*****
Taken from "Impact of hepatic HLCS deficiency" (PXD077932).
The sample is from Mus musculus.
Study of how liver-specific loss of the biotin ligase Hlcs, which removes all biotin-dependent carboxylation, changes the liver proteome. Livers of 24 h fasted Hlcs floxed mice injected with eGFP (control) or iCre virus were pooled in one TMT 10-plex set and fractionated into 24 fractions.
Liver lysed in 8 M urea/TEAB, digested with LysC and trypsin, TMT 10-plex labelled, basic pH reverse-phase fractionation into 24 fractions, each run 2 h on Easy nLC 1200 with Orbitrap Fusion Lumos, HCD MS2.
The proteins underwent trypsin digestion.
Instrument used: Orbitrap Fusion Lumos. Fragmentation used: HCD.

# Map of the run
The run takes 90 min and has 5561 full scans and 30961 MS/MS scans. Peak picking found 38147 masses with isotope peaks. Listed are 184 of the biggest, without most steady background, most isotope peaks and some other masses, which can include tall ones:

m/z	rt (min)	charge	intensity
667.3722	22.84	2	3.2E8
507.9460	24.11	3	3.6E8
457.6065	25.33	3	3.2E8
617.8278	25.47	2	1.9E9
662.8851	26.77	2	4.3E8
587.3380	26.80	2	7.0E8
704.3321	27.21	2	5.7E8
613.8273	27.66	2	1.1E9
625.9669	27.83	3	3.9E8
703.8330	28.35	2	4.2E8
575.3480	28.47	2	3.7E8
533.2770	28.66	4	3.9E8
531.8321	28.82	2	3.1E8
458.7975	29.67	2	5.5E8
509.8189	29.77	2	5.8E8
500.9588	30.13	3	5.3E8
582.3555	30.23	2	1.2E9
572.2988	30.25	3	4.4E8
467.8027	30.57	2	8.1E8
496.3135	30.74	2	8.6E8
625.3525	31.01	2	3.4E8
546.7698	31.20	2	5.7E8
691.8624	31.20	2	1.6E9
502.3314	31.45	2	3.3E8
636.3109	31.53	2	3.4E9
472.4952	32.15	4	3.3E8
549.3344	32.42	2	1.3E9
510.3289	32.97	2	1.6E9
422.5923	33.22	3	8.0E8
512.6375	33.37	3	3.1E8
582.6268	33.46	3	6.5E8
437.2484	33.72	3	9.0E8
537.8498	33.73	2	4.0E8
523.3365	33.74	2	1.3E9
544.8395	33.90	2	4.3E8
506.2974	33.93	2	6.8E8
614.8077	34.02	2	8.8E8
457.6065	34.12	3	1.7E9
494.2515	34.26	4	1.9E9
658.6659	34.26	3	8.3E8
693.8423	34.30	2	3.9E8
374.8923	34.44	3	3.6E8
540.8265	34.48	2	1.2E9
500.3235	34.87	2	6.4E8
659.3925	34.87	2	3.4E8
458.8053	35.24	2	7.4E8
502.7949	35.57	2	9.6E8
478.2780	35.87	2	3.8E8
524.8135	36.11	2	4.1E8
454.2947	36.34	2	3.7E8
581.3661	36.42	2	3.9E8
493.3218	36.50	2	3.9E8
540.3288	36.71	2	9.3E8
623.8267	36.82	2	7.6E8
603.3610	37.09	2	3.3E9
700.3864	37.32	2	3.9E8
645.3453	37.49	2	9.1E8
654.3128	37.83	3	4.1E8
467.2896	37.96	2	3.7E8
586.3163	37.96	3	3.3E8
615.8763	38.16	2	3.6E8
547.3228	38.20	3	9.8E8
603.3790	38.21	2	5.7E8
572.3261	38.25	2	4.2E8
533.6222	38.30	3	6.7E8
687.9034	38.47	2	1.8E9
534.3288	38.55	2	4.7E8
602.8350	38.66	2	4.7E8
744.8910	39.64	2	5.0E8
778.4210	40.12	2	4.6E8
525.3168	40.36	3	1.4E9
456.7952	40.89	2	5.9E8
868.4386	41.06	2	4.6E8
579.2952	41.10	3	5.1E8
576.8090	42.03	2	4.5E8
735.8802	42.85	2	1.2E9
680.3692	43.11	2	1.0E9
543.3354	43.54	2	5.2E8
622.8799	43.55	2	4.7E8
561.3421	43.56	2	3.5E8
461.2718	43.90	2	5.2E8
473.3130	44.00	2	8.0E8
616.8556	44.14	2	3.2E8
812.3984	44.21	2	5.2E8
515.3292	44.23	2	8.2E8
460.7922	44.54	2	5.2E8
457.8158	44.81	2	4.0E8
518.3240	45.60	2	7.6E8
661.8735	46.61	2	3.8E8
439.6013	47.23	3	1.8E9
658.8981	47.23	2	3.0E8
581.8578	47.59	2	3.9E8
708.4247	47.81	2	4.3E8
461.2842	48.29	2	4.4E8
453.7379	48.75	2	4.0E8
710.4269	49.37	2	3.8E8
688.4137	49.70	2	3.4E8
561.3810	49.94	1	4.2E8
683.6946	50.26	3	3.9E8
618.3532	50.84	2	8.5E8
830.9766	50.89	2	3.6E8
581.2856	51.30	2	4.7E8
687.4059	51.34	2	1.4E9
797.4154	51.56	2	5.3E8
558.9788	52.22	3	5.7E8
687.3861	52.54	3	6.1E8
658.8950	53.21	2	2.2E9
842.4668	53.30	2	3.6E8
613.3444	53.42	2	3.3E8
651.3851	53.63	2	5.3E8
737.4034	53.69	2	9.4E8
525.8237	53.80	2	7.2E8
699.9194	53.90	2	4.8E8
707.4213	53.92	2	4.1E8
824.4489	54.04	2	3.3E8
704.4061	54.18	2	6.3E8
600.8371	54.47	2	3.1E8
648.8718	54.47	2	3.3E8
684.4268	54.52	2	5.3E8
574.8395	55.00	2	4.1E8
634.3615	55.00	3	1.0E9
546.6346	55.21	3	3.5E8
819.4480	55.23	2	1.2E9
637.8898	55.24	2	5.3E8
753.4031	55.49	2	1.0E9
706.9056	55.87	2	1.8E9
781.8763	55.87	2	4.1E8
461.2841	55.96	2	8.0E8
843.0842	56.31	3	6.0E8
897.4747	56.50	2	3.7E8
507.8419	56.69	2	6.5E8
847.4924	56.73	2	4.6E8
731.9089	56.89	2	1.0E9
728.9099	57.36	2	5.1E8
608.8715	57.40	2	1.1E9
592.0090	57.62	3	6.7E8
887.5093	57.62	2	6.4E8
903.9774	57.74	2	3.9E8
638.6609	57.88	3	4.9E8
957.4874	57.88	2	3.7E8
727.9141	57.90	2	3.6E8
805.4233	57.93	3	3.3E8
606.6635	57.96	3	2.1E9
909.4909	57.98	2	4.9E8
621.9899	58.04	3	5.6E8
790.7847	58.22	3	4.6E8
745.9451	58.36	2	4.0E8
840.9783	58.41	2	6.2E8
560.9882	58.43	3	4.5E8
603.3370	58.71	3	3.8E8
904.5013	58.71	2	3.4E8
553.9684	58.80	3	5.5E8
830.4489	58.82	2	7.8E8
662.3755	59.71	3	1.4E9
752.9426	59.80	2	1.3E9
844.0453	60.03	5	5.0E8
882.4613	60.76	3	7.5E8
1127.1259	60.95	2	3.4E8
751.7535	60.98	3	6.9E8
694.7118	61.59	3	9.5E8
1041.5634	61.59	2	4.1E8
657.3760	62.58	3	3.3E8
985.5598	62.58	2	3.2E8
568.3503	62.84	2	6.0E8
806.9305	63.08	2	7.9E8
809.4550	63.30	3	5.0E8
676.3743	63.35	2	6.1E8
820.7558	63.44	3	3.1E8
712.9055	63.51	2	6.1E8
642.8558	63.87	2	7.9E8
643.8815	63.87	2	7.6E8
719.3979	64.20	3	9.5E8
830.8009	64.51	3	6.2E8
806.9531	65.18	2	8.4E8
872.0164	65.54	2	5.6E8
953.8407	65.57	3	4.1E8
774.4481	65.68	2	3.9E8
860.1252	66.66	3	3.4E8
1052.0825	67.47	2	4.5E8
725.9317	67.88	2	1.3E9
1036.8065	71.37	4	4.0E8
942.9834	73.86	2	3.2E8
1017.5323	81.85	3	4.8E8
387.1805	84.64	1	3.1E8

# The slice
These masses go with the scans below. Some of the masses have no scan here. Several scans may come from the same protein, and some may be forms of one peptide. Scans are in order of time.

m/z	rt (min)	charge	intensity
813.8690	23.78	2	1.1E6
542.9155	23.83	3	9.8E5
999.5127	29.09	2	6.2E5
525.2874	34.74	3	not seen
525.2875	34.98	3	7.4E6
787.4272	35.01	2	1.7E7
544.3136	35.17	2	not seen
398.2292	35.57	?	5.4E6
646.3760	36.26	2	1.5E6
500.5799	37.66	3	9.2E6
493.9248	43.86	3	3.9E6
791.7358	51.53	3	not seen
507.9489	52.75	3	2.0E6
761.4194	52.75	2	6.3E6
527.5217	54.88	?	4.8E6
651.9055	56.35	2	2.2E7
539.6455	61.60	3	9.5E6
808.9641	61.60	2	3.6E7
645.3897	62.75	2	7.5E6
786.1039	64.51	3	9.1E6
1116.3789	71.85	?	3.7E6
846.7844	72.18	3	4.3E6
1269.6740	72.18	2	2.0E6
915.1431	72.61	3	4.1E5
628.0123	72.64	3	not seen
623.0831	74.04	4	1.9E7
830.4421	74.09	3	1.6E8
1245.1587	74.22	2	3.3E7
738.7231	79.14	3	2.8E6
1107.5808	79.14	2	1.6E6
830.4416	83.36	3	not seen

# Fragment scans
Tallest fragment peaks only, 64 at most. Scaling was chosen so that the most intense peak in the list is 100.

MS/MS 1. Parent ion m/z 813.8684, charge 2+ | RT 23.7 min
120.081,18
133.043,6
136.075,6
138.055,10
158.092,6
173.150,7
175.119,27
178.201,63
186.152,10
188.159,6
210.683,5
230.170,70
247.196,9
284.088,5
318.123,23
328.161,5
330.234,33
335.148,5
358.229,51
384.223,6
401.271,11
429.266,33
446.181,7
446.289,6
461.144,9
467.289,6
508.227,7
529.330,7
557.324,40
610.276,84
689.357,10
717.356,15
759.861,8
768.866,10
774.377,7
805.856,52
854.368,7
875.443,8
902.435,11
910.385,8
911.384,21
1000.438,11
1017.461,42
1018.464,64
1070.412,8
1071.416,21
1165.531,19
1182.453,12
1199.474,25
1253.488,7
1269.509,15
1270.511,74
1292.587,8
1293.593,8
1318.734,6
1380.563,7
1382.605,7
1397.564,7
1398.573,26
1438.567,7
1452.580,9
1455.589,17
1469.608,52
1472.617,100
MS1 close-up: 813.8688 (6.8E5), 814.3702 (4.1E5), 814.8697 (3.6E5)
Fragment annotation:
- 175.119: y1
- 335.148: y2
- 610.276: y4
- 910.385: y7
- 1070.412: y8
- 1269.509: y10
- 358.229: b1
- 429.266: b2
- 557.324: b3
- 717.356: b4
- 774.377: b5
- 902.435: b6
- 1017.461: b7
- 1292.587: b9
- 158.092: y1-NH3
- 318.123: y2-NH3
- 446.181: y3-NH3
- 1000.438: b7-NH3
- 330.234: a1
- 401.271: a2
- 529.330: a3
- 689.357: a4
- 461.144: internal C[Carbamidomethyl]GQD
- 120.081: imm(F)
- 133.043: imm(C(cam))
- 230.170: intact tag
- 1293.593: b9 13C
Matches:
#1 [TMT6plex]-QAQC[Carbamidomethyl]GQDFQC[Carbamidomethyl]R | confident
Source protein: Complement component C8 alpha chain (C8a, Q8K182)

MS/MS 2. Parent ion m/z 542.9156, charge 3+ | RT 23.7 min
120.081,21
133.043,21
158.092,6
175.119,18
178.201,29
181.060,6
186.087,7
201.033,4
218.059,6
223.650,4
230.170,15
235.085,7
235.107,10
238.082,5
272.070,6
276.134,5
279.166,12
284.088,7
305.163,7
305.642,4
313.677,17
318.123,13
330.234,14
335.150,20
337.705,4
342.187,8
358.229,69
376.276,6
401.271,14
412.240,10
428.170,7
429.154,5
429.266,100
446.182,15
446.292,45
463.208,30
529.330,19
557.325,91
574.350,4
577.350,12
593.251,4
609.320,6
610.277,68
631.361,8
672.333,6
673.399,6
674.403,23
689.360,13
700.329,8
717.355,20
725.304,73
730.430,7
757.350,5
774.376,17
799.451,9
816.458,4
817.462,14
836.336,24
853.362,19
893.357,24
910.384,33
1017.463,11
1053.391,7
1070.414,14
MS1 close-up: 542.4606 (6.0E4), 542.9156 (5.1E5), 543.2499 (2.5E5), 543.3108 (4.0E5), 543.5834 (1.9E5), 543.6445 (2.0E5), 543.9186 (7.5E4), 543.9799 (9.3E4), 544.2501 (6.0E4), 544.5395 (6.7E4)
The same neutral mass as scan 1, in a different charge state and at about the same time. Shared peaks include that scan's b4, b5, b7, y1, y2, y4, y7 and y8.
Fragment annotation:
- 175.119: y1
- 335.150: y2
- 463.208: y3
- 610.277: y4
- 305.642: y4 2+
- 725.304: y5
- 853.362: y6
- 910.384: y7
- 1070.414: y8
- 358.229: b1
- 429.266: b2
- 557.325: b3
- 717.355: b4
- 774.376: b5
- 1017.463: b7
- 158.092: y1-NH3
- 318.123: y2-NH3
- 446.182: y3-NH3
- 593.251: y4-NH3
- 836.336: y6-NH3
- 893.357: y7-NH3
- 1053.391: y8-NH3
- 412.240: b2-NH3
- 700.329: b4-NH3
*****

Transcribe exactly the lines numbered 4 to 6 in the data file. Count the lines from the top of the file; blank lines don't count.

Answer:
Liver lysed in 8 M urea/TEAB, digested with LysC and trypsin, TMT 10-plex labelled, basic pH reverse-phase fractionation into 24 fractions, each run 2 h on Easy nLC 1200 with Orbitrap Fusion Lumos, HCD MS2.
The proteins underwent trypsin digestion.
Instrument used: Orbitrap Fusion Lumos. Fragmentation used: HCD.